The SD-OCT images of Patient 1-II-1 showed cystic lacunar areas of hyporeflectivity with clear boundaries, or MME, which were compatible with the characteristics suggested by Gelfand et al. (Figure 5(b)) . Wolff et al.  reported that microcysts could also be observed using en face OCT imaging. En face OCT imaging of Patient 1-II-1 revealed that cysts were located in the superior, nasal, and inferior macular quadrants in both eyes (Figures 6(a) and 6(b)). AO imaging obtained from the same area showed high-resolution en face images of the microcysts in the inner layer of the retina (Figures 5(d) and 5(e)). They were of various sizes and appeared as dark reflectance areas outlined by hyperreflective regions. Most were oval shaped (Figures 5(d) and 5(e)). Similar structures were not found in more than 50 normal controls and 5 patients with advanced glaucoma in our department. We have not examined a patient with MS or optic nerve atrophy other than those with ADOA.
Abegg et al. and Wolff et al. have reported that an area with MME is seen with different patterns as hyporeflective regions in the IR images in the perimacular area [24, 44]. The IR images of our ADOA cases also had ring-shaped hyporeflective regions in the perimacular area (Figures 5(a), 7(b), and 7(c)). The hyporeflective region in the IR image coincided well with the area containing the microcystic structures in the AO images (Figures 7(a)–7(d)).
B-scan and en face SD-OCT images of Patient 2-II-1 did not show the MME clearly; however, the IR image had a crescent-shaped perimacular hyporeflective region (Figures 6(c), 6(d), and 8(a)–8(d)). In the crescent-shaped area, the en face AO image showed microcystic structures (Figures 8(e)–8(g)). The number of microcysts was fewer in Patient 2-II-1 than in Patient 1-II-1; however, the clarity of the microcysts was the same in these two patients (Figures 5(e) and 8(g)).
Although we analyzed the other 4 patients extensively, we did not find microcystic structures in their AO images. The refractive error and axial length were not significantly different in all six patients.
Over 200 mutations in the OPA1 gene have been identified in patients with ADOA (HGMD professional, Institute of Medical Genetics in Cardiff). Approximately one-half of the OPA1 mutations lead to premature termination codons from nonsense mutations or frameshifts from small insertions, deletions, or splice site mutations . These truncated mRNAs are unstable and get degraded by specific pathways, that is, nonsense-mediated mRNA decay, which are in-built protective cellular mechanisms against mutant proteins with possible dominant negative effect [42, 46, 47]. The reduced Opa1 protein expression levels observed in these reported cases support the role of haploinsufficiency in ADOA. These results strongly suggest that the three new heterozygous mutations with premature termination codon identified in this study are pathogenic.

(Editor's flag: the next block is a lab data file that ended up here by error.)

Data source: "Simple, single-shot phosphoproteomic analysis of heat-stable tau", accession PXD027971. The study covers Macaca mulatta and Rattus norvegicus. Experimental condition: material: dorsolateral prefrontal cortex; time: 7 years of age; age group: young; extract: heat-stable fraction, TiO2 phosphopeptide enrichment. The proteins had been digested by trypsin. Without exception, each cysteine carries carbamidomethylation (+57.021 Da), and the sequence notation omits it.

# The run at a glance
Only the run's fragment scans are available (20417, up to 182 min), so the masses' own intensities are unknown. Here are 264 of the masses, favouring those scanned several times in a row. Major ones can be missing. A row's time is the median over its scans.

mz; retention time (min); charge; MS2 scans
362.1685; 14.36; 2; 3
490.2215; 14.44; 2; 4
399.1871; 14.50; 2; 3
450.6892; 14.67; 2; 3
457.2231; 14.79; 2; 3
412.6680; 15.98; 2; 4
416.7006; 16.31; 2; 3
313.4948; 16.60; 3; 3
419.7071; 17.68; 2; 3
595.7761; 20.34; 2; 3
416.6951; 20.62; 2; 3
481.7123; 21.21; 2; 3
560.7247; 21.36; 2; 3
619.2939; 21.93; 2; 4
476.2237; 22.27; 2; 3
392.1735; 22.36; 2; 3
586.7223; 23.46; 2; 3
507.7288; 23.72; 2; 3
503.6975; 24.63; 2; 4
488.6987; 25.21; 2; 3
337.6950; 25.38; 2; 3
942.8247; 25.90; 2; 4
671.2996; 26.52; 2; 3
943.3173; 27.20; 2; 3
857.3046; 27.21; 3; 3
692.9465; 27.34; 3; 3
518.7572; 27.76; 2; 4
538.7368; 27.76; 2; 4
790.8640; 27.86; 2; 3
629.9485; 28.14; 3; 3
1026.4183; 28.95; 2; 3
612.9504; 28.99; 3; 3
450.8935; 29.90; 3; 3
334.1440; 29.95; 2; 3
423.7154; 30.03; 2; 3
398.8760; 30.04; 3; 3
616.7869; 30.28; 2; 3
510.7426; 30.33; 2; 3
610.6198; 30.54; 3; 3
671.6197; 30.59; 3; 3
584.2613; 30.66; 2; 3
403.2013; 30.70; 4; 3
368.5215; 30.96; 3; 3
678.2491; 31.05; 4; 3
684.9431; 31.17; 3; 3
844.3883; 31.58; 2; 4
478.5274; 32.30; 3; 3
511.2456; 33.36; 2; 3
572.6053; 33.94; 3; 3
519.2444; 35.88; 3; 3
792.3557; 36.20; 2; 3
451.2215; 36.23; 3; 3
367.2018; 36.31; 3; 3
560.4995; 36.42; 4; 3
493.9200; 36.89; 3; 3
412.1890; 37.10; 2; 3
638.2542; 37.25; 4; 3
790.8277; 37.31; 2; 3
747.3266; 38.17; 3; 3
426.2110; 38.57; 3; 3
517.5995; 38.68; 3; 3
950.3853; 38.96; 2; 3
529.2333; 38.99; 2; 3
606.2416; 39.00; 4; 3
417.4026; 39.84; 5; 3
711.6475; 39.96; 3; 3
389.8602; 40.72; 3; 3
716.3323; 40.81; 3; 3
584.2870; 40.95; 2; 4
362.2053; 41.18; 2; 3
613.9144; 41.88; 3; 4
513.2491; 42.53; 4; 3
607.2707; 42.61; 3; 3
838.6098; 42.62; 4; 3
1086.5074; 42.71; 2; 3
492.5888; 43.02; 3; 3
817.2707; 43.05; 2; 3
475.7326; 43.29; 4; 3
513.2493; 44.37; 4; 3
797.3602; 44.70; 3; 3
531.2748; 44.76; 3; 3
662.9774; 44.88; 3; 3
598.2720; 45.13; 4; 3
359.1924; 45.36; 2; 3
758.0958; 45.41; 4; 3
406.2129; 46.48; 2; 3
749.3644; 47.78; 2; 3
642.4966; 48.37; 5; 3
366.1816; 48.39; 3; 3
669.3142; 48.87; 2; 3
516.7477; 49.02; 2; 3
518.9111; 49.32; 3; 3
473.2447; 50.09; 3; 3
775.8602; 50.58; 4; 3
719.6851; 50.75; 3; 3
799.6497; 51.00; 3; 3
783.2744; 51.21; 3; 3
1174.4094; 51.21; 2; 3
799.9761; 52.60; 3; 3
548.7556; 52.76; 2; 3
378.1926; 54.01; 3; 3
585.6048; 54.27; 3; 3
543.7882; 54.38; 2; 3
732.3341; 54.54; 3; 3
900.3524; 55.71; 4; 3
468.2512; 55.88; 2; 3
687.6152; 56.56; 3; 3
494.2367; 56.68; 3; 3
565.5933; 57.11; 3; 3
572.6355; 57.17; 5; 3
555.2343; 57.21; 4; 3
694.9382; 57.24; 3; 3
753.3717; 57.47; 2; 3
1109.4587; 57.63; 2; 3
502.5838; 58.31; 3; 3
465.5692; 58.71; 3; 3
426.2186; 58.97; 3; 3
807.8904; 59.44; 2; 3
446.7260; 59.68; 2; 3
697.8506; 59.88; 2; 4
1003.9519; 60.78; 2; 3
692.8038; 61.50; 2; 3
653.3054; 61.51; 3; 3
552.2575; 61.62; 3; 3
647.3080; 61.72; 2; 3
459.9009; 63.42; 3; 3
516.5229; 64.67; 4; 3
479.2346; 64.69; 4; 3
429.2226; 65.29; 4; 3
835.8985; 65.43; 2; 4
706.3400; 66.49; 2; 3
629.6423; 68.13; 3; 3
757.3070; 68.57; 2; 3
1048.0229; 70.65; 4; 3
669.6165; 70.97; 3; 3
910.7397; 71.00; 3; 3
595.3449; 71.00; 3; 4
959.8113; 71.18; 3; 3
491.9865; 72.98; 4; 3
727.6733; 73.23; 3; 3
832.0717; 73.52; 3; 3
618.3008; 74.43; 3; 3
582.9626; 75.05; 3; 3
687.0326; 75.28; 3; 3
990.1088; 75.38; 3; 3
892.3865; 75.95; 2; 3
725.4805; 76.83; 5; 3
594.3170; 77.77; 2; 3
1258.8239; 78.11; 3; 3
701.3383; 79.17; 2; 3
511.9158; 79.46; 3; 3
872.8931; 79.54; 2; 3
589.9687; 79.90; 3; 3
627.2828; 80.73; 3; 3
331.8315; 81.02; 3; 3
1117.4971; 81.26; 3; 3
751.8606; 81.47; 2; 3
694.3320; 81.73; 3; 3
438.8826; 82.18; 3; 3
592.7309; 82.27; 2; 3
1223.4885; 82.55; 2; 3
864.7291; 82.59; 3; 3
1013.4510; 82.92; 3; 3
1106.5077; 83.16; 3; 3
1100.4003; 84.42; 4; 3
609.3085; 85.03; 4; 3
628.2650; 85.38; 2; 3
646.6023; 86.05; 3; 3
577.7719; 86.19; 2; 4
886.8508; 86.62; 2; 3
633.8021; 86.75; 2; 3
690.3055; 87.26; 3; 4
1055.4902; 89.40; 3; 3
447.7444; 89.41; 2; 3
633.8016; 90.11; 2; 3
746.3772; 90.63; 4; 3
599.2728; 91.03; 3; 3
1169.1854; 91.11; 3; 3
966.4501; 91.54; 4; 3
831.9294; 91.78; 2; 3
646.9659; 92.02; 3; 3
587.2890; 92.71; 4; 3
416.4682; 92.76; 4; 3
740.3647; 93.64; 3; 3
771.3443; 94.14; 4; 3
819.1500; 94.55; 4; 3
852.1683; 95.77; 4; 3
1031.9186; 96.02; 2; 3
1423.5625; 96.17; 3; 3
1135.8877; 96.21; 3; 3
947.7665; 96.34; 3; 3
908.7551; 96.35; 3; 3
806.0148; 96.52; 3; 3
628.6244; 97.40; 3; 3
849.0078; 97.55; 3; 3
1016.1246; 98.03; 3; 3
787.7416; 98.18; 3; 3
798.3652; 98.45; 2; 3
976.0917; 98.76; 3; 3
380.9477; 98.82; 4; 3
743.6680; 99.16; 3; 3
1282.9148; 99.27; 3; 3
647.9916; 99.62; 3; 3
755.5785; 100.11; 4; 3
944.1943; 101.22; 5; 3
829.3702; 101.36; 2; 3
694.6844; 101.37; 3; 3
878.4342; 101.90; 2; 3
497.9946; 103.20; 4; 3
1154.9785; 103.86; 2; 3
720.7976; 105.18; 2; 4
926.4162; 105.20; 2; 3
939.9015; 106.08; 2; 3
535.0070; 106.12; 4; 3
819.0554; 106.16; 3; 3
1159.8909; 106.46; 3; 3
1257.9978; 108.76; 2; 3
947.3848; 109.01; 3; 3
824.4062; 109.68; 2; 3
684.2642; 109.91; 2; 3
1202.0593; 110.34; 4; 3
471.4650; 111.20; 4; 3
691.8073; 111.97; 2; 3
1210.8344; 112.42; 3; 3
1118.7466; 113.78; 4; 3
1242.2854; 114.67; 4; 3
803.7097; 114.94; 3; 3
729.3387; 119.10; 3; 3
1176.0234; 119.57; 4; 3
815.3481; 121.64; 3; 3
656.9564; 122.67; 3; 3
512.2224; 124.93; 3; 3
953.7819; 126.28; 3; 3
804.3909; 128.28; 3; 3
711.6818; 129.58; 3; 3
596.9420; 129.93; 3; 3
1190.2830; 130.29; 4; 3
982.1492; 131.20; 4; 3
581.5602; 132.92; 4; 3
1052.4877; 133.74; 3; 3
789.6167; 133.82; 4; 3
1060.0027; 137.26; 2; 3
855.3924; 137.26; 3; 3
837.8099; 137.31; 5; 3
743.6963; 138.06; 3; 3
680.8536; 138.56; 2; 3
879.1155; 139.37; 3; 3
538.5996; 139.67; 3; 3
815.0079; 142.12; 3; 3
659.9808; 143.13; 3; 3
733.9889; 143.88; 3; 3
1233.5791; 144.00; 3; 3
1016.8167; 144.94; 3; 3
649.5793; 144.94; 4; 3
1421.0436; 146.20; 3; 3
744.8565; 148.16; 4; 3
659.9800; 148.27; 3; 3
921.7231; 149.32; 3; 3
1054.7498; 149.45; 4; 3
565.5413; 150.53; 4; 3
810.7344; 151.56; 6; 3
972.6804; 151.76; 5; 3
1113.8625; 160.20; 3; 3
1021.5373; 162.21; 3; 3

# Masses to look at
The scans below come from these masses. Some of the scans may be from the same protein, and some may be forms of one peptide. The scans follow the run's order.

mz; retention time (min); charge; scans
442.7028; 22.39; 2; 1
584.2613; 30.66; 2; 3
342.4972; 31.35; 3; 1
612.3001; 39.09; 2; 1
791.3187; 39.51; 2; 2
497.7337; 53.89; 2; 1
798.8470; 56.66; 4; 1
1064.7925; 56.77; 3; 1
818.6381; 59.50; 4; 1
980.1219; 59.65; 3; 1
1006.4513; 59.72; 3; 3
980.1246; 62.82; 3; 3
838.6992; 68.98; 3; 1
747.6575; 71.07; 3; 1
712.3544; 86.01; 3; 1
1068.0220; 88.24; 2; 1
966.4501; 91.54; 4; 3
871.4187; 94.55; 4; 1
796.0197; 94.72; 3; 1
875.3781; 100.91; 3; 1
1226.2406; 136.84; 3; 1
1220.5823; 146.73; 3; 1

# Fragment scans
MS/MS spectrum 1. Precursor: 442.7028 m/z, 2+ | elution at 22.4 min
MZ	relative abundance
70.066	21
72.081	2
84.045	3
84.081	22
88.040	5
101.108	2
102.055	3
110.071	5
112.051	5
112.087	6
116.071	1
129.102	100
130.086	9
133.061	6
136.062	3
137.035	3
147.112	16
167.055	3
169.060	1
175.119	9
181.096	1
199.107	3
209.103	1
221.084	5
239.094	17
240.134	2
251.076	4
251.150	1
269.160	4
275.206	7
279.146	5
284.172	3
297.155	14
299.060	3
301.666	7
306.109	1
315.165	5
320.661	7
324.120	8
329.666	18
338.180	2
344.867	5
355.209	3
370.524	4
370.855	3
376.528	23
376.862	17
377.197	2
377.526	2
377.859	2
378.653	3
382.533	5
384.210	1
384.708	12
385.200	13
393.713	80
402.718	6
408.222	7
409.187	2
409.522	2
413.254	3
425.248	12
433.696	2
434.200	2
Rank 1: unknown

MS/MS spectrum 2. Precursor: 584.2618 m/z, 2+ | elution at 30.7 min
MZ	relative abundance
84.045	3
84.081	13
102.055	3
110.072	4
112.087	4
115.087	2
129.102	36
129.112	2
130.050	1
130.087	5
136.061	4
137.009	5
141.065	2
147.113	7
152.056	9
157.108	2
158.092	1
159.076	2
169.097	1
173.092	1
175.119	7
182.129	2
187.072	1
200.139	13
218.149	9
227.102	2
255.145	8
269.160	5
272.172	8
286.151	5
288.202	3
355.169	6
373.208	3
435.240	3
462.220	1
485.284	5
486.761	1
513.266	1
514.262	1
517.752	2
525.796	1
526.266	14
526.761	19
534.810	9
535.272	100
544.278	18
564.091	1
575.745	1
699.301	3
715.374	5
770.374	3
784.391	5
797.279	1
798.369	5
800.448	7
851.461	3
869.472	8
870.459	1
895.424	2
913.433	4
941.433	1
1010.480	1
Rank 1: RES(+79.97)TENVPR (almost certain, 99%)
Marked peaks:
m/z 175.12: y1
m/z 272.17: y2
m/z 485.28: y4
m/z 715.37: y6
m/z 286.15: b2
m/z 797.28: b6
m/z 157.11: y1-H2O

Gelfand et al. reported that MME was associated with lower visual acuity and a thinner RNFL in patients with MS . In our cases, Patient 1-II-1 with the poorest BCVA had the clearest MME in her SD-OCT and AO images. Our vertical SD-OCT image between the optic disc and macular region showed that the temporal RNFL was almost completely absent in all of the patients. However, among these patients, Patient 1-II-1 had the thinnest RNFL in the peripheral region of the vertical scan. Our data are consistent with the hypothesis that the degree of MME is related to the disease severity.
Gelfand et al. hypothesized that the presence of MME was associated with a breakdown of the blood-retinal barrier . However, Barboni et al. noted that patients with LHON and DOA do not have any fluorescein leakage as expected for the noninflammatory status of their disease . Our results also showed that genetically identified ADOA patients with MME do not have any signs of leakage from their retinal vessels.
MME has been detected in the INL of the retina with chiasmal glioma . It is highly unlikely that the MME in a patient with brain tumor is due to inflammation of the retina and optic nerve. Thus, Abegg et al. hypothesized that the MME in the INL was due to retrograde transsynaptic degeneration .
It is well established that retrograde transsynaptic degeneration can occur in the human central nervous system [48, 49]. Van Buren observed atrophy of the RGC following a right occipital lobectomy in monkeys . Recently, Jindahra et al. presented evidence of retrograde trans-synaptic degeneration of RGCs identified by SD-OCT following both congenital and acquired lesions of the retrogeniculate visual pathway in humans . In addition, Green et al. reported that the neurodegenerative changes caused by retrograde transsynaptic degeneration in a patient with MS were seen not only in the RNFL and ganglion cell layer but also in the INL of their retina . Their histopathological study showed prominent atrophy of the INL in 40% of the eyes suffering from MS and none of the control eyes. They also recognized that the severity of the INL atrophy appeared to be related to the severity of RGC atrophy. Similar INL vacuoles have been observed histopathologically in rhesus monkeys with idiopathic optic atrophy . Combining these observations with our observations, we suggest the possibility that the dark regions observed in the en face AO images of our ADOA patients are areas of degenerated horizontal, bipolar, and amacrine cells in the INL caused by retrograde transsynaptic degeneration.